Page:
Living Like You blogger, Karen, shares her experiences raising her 10-year-old daughter while living with Multiple Sclerosis.read more
As a caregiver for two children living with pain conditions, I have learned the hard way that when it comes to knowing how to help them, I may not always know what to do.
I thought I did. I read up on their conditions, and put everything I had into being their mom, motivator and personal cheerleader. But each day is different. Symptoms vary, and emotional challenges, stress and life commitments are always changing. I can’t climb inside and feel what they are feeling or know what they are experiencing – as desperately as I may want to. Sometimes they want to open up and talk about how they are feeling, and other times they just shut down and retreat and I have no choice but to let them go. It is easy for me to make plans and forget the fact that they may not be up to it on that particular day, or annoy them by spending too much time researching symptoms online or talking about workarounds for tasks they just want to figure out themselves.
Over the years working among many friends and colleagues who are living with MS, it has become abundantly clear that unless you are living with MS, it is next to impossible to truly understand what it is like. And while there is no guidebook to give to friends and family on what you need, perhaps addressing this topic head on is a good place to start. So I asked several MS friends about the top things that they wished people knew about their lives. Below are some highlights and I invite you to our Living Like You Facebook page to share your own thoughts on what you want others to know.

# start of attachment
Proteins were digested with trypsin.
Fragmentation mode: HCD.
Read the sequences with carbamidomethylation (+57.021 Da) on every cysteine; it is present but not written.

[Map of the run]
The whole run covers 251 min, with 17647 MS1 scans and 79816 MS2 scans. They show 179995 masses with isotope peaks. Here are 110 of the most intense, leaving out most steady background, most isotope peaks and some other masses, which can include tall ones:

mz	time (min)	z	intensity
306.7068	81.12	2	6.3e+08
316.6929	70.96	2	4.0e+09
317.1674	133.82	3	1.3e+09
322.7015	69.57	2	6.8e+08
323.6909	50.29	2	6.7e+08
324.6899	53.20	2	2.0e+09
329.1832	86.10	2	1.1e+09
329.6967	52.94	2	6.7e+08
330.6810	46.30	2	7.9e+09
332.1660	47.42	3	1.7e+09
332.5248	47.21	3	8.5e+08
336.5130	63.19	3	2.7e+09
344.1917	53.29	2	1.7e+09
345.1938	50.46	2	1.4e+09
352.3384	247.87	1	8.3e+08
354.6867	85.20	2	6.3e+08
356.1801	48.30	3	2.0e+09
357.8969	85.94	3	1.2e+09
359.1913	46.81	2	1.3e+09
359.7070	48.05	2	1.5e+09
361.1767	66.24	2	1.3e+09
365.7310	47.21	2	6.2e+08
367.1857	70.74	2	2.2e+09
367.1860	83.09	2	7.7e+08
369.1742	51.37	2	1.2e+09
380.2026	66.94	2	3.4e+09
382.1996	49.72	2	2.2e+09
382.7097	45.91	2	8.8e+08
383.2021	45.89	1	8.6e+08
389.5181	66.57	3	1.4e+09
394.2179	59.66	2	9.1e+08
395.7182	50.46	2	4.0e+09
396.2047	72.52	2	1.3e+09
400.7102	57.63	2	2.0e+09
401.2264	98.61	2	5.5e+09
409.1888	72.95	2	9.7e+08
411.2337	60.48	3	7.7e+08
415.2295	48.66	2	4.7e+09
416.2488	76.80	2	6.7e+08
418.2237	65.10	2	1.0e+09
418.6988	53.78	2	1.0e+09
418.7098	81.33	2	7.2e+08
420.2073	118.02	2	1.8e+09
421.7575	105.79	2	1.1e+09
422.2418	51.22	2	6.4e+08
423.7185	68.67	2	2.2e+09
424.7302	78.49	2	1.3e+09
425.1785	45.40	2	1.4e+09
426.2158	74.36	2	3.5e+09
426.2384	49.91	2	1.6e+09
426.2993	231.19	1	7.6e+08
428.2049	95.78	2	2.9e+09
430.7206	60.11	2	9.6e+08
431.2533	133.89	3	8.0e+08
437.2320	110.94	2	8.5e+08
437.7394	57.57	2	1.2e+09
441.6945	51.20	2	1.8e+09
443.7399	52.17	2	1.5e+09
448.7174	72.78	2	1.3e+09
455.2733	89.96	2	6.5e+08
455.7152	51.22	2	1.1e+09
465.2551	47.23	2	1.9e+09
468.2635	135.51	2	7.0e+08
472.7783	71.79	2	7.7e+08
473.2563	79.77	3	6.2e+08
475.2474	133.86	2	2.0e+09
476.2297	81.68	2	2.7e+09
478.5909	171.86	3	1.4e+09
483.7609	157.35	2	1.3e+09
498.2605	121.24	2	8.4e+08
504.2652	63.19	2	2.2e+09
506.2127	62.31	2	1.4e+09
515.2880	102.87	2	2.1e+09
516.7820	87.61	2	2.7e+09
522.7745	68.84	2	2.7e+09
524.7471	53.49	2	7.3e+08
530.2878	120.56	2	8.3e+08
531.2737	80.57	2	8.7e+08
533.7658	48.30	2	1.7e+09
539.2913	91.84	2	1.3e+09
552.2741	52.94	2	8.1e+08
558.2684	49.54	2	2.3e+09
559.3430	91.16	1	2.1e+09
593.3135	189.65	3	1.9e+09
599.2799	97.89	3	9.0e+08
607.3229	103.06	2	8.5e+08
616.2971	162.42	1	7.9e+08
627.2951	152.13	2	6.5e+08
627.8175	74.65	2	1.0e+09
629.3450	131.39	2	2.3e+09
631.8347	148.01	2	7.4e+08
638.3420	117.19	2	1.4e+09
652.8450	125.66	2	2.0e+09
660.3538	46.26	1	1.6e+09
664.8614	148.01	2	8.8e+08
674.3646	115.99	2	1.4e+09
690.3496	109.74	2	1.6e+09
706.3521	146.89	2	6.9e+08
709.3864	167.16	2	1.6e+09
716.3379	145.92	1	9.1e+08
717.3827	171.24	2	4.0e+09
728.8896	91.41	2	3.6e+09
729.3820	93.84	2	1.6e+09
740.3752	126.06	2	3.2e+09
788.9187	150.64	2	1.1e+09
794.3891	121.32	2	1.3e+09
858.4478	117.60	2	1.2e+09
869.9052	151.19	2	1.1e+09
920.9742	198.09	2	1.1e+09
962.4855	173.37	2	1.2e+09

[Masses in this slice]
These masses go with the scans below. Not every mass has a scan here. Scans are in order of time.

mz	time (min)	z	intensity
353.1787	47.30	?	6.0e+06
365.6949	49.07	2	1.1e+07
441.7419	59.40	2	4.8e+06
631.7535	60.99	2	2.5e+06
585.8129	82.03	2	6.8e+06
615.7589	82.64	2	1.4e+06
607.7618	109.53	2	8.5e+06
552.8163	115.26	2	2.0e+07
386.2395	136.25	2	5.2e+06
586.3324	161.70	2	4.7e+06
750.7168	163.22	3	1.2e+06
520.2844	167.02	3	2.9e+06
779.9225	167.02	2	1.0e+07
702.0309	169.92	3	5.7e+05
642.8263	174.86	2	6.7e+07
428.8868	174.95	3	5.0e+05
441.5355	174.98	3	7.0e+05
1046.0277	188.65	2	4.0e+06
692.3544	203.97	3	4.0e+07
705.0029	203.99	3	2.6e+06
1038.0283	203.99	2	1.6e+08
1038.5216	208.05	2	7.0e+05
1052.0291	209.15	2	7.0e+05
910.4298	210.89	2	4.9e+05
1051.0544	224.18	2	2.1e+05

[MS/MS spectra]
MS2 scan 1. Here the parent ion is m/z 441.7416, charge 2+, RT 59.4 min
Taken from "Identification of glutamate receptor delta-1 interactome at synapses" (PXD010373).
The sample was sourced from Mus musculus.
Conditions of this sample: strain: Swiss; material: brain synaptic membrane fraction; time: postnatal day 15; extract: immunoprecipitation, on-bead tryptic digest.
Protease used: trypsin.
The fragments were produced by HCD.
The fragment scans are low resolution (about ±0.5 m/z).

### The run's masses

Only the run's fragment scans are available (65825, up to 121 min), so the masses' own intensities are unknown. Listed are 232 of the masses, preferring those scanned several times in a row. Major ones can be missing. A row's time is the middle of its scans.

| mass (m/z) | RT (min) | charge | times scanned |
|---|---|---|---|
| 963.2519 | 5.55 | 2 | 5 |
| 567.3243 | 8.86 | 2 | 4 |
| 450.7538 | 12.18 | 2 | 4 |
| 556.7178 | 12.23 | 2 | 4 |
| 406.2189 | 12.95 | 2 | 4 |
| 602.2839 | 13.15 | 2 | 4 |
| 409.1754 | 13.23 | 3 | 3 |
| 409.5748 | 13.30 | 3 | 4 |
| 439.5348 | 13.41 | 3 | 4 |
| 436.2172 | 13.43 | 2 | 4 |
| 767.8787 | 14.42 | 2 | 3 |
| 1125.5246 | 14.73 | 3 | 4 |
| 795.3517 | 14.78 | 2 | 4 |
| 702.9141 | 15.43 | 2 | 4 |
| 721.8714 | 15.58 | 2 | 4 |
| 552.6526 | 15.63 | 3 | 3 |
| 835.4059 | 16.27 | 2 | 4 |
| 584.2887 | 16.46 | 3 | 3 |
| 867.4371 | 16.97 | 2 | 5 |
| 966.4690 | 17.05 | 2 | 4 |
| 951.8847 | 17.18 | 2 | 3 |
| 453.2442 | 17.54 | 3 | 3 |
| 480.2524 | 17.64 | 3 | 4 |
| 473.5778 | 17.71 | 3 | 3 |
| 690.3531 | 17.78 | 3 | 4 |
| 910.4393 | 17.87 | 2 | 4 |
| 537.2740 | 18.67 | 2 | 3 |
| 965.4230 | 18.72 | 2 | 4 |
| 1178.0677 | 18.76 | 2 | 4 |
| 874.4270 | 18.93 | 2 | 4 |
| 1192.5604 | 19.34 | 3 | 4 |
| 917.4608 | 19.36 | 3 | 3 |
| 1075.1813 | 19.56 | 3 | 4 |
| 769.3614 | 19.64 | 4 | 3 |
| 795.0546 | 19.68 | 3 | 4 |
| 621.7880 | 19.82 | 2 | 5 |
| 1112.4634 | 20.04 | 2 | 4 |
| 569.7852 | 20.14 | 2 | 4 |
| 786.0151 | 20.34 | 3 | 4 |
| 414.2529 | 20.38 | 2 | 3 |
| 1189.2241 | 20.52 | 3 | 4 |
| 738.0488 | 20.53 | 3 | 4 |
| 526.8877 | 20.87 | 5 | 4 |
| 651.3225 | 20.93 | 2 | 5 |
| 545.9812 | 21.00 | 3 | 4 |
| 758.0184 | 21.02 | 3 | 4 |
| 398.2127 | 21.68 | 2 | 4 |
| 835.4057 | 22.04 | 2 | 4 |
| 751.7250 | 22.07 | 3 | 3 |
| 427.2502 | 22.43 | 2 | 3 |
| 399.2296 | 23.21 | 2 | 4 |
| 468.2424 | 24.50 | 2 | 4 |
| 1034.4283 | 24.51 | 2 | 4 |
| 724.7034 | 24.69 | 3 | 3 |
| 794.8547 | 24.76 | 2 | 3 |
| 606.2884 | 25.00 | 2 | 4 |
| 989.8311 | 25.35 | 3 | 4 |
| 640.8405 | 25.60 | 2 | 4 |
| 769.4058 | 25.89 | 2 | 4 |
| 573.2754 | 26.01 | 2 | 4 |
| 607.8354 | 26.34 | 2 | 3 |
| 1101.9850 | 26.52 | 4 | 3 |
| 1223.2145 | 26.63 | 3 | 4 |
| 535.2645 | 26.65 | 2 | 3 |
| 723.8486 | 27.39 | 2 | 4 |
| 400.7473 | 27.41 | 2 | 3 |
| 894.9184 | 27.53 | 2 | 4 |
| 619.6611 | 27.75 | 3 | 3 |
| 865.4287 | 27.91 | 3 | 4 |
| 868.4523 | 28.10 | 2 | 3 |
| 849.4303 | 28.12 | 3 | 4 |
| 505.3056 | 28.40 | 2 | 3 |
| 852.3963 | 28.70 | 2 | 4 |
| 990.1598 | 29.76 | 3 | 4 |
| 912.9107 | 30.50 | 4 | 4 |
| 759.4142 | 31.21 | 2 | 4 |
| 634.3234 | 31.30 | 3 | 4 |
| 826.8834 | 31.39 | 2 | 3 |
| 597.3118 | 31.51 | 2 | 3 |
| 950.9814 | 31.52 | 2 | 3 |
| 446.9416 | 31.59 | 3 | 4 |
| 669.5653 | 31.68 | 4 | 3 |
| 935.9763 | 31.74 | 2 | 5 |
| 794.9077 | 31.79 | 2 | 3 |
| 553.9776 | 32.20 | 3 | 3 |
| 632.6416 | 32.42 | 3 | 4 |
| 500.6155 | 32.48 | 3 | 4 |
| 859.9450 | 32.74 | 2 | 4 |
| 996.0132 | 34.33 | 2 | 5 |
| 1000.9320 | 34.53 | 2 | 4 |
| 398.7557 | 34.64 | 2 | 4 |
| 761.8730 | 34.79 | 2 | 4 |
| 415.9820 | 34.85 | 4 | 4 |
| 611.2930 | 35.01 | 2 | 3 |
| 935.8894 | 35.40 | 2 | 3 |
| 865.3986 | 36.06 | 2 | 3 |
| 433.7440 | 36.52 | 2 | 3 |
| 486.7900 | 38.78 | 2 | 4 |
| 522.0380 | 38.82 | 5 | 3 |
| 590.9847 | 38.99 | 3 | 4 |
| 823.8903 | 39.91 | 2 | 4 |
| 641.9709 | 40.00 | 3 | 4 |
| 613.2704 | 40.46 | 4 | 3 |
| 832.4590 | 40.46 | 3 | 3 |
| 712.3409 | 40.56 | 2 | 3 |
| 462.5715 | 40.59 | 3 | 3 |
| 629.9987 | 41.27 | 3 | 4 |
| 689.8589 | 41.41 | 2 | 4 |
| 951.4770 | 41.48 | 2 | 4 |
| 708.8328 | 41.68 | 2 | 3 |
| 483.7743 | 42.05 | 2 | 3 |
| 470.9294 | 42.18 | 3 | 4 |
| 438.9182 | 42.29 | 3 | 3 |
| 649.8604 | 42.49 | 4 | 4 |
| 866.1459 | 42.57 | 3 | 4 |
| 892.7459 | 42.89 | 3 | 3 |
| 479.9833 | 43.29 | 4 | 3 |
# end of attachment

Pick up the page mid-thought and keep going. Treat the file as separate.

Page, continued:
• Just because I look healthy does not mean that I feel good.
• I am not lazy – MS fatigue is crushing and real. I wish I had the energy to be more productive but many days I do not. Naps can be a necessity, not a luxury!
• Please do not compare me to other people who you know that live with MS. MS symptoms and progression varies for everyone.
• Managing my health must now be part of my focus, and that is an added time requirement (and sometimes financial factor) in my life.
• Late nights and hot weather can exacerbate my symptoms. It is not that I don’t want to go to the beach with you, or party until the late hours, I do…but I can’t or I will pay for it tomorrow.
• Thank you for the information on a new treatment, diet or cure, but please do not pressure me to follow up on it.
• I am happy to meet your friend who also has MS, but please keep in mind that just because we share the same disease does not mean we will become BFF’s.
• Although I may have had the energy or ability to do something one day, it does not guarantee that I will be able to do it the next.
• Flexibility, support and understanding without judgment are probably the most important things you can offer to help me.
• I may not want to always talk or share my conditions with others, please let me take the lead on this.
• I am still ME!!!!
I welcome you to share this article with loved ones and people in your life in an effort to promote discussion and hopefully more understanding. Please join us on Living Like You Facebook and share more of your thoughts on what YOU want them to know about your life with MS.